Raisin Twp. seeks options for road work, repairs

By: 
JACKIE KOCH

One of many potholes on Billmyer Highway. Photo by Jackie Koch.

Repairing Raisin Township’s roads is one of the township board’s goals, and with the help of the community, taking a country drive will be a smoother, more pleasant experience. According to Township Supervisor Dale Witt, getting there will be a process of information gathering and letting residents have a say in the matter.

Responsibility for the 92 miles of roads in the township falls on the Lenawee County Road Commission, but without the help of the township, road repairs would not be possible. “I think there’s been a lot of misconceptions out there,” Witt said. He said the headlines may show road funding coming from the state, but when it finally gets down to the local road commissions, local roads only get 25 cents on the dollar based on Act 51 and the distribution of the formulas.

The township has two classes of roads, primary roads and local roads.

A previous special assessment district (SAD) that lasted through the end of 2018 provided money for local roads through a $95-per-parcel cost to residents. Renewal of that SAD did not receive support to allow a vote at a recent board meeting, and the board discussed alternatives to fund road repair.

“We’re going to move ahead,” said Witt. “There are a lot of different combinations and tools that we can use. We can establish millages, we can establish more localized SAD districts like just for the subdivisions. Also, we’ve got money we can contribute from the general fund.” He said he is working with the road commission to get an overall estimate on what repairs are left to do on local roads.

Over the last five years many of the commonly traveled roads have been repaved. The township contains 67 miles of local roads and 25 miles of primary roads. Of the local roads, 31 miles are the more commonly traveled roads. There are 18.5 miles of subdivision roads and 17 miles of gravel roads. “It was always the intent of taking care of everything, but we had to start somewhere, and we started with the more commonly traveled roads and did a really great job over the last five years,” he said.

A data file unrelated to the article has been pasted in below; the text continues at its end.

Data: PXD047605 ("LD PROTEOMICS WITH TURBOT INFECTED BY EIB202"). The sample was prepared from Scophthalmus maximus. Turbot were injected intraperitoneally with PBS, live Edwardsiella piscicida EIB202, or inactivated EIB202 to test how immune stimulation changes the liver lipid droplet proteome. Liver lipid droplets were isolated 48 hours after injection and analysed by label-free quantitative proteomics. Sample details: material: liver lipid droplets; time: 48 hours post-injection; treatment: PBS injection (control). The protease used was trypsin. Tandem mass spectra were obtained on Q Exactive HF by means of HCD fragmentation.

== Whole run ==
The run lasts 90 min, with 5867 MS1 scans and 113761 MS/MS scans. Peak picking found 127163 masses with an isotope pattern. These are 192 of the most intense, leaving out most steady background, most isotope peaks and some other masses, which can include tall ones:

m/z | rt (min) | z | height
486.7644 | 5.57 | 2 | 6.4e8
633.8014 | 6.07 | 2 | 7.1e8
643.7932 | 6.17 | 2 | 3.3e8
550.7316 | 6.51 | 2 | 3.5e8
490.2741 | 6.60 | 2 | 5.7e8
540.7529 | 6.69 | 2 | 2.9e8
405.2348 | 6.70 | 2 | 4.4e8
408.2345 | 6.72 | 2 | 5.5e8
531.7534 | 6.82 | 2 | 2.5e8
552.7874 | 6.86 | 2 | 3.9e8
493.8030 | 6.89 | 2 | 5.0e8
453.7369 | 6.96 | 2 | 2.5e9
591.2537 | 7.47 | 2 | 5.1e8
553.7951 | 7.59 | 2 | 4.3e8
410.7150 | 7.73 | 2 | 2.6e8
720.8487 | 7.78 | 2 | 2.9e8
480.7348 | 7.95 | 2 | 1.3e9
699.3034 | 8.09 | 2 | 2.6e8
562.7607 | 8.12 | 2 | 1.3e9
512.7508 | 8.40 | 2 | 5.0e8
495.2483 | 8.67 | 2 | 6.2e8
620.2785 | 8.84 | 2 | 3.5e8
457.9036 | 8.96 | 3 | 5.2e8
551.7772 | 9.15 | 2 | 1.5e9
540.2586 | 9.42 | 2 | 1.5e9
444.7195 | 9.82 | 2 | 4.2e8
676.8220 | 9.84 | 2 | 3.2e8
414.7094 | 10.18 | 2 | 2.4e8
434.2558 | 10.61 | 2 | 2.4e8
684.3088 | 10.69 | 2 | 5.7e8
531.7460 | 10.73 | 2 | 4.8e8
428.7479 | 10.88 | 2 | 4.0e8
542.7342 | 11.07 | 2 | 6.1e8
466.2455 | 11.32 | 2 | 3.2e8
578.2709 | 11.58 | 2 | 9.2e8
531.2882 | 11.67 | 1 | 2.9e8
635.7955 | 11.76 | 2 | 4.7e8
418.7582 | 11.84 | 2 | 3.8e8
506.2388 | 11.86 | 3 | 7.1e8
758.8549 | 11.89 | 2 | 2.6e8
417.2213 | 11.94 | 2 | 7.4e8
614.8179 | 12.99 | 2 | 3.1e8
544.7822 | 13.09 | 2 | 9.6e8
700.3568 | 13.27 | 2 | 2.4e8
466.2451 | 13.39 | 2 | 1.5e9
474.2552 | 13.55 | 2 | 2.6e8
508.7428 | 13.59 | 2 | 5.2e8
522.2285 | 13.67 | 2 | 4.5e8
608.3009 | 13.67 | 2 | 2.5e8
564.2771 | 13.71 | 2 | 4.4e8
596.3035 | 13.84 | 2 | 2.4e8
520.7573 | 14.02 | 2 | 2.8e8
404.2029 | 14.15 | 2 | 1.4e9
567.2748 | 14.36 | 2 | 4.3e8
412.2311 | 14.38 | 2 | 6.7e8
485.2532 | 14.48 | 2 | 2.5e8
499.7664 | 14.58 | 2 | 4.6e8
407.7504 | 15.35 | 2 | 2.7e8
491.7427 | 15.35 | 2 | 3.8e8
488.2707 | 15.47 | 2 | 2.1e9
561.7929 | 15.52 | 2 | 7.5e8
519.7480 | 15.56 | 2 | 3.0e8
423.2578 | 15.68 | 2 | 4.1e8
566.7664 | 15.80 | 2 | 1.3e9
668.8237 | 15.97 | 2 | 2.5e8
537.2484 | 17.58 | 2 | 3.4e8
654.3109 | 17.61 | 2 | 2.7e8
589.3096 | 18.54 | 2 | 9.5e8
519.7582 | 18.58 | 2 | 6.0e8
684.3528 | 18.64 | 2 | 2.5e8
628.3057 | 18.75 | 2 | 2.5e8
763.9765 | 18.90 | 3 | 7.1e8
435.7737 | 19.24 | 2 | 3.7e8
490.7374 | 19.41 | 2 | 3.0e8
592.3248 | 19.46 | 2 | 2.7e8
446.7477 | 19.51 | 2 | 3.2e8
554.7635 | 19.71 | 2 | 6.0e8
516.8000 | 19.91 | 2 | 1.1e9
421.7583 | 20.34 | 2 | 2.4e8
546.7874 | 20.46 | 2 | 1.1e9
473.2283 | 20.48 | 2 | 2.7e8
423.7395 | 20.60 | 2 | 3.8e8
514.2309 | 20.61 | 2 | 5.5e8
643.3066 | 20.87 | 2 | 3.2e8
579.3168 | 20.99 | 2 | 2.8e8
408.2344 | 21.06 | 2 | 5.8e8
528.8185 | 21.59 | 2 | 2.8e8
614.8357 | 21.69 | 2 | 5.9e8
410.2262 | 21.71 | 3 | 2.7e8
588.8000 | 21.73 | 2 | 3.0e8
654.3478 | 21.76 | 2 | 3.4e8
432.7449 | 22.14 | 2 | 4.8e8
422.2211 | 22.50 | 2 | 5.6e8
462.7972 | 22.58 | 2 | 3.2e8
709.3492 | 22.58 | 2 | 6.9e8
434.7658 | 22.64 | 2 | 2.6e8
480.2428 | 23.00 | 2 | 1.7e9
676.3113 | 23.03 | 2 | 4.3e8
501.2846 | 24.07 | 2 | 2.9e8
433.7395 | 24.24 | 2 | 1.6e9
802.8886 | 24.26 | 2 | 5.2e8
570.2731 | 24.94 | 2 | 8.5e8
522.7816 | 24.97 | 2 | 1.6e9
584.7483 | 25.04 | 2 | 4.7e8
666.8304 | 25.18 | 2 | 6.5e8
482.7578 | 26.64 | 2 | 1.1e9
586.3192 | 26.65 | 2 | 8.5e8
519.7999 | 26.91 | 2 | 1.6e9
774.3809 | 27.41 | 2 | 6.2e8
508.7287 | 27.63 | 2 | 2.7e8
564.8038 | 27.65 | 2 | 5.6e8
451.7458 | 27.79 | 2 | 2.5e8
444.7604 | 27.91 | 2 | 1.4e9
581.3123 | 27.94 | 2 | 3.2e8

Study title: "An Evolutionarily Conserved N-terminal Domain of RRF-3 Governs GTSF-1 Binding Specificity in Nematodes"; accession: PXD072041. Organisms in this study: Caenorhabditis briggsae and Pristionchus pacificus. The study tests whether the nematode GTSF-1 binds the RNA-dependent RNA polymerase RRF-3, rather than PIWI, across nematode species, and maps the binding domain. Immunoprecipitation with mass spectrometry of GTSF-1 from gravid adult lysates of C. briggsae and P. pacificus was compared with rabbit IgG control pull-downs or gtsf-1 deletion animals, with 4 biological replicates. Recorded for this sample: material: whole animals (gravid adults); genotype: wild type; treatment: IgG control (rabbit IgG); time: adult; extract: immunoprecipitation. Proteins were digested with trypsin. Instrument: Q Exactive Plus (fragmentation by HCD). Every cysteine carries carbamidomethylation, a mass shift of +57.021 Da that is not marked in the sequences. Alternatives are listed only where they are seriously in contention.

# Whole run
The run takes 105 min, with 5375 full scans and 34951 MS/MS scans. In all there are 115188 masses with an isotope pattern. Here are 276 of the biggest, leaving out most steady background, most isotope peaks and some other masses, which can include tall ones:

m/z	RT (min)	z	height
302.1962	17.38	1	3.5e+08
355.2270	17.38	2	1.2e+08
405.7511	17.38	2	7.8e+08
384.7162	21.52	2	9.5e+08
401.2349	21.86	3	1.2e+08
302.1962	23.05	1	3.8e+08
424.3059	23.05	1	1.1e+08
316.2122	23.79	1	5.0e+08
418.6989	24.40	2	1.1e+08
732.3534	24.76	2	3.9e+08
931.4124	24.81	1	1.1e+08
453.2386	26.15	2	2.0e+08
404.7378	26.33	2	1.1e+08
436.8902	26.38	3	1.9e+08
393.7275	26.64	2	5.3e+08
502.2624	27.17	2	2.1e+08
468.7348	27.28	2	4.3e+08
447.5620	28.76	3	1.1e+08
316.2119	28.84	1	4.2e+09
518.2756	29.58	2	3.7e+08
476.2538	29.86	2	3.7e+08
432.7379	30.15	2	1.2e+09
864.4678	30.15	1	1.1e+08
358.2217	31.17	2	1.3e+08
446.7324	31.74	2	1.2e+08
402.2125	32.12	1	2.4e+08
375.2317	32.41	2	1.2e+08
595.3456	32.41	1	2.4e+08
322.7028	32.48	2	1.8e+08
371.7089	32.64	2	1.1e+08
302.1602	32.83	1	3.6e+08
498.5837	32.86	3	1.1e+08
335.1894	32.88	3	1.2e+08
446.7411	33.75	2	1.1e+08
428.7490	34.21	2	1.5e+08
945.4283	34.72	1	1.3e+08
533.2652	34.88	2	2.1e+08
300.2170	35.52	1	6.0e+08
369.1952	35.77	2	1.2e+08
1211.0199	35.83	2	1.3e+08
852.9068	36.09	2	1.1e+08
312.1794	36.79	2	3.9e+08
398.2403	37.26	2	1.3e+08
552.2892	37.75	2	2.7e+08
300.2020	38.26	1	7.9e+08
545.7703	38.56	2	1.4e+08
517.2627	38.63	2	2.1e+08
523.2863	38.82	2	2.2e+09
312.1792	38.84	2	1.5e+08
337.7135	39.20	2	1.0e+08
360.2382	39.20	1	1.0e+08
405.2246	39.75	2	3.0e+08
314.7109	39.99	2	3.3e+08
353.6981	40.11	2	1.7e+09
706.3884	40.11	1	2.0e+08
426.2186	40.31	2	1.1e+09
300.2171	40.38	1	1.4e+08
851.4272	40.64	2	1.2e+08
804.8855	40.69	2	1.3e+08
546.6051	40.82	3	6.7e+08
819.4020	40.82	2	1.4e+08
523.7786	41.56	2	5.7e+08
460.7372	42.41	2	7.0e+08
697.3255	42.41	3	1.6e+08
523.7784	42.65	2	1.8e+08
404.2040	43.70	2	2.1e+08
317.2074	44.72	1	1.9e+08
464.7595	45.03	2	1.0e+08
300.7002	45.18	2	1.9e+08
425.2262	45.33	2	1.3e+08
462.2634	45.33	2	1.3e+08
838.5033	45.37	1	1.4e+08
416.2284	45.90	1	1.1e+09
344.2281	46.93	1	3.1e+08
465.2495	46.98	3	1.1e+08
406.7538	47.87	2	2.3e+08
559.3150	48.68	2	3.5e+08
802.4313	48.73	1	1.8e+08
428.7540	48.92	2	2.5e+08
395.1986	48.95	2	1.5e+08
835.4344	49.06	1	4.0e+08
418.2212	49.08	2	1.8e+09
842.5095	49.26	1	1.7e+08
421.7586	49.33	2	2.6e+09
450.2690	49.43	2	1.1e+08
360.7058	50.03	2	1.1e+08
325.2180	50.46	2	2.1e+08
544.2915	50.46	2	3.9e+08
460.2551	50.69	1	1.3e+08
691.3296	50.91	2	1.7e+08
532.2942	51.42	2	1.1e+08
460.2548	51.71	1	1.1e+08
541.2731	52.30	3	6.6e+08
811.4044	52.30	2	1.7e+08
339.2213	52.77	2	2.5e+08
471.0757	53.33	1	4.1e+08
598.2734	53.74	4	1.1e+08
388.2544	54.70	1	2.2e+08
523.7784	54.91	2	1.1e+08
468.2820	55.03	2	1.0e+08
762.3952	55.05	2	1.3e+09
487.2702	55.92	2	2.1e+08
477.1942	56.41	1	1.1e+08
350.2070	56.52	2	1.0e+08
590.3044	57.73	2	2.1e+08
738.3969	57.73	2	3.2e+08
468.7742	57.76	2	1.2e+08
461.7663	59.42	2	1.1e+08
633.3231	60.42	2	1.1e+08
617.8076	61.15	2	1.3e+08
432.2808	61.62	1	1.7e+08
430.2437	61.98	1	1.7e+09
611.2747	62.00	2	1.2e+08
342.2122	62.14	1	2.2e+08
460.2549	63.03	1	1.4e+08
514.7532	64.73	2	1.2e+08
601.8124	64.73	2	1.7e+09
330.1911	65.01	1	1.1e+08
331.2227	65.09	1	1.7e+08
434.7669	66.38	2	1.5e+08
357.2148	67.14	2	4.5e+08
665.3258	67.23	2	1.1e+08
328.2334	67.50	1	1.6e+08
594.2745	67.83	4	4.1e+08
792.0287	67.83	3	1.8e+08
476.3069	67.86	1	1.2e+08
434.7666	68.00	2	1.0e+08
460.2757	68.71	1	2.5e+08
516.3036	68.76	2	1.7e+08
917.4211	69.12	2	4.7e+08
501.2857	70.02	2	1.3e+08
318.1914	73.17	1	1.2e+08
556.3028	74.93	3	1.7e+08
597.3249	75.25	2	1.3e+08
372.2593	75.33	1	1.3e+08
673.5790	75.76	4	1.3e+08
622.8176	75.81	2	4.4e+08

The township hopes to partner with the county to further the repairs. Money from gas taxes increased in 2015 by Governor Snyder, as well as higher automobile registration fees, is now being distributed to county road commissions. “They’re willing to contribute a little bit more to each of the townships for their road projects,” Witt said.

The next step to funding better roads in the township is to look at what residents want. Witt said the board heard from several residents at an October 9 public hearing. “Based on the public hearing comments, most of the people wanted to have input on issue, in other words, having a voice and voting on it. So we’re probably going to be looking at some type of a millage campaign to be able to do that,” he said. He will continue to collect costs and gather information on what can be done.

The board may decide to set a millage vote on the ballot for an upcoming election. The first option is the presidential primary in March, which Witt said may be too soon to get an informational campaign out and sufficiently inform the public. The next option would be to place the millage on the presidential election ballot in November 2020, and since taxes from a millage could only be gathered from a winter tax bill, that election date would suffice.

Witt said the previous SAD funds raised did not go to improve the primary roads in the township, which are taken care of by state and federal funds. “What we did is strictly the local roads,” he said. “We started with those that are most commonly traveled, asphalt-paved roads just to get this going. We never forgot about subdivisions, and we never forgot about gravel roads, but we just had to start somewhere in the whole project.”
 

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Tecumseh Herald

 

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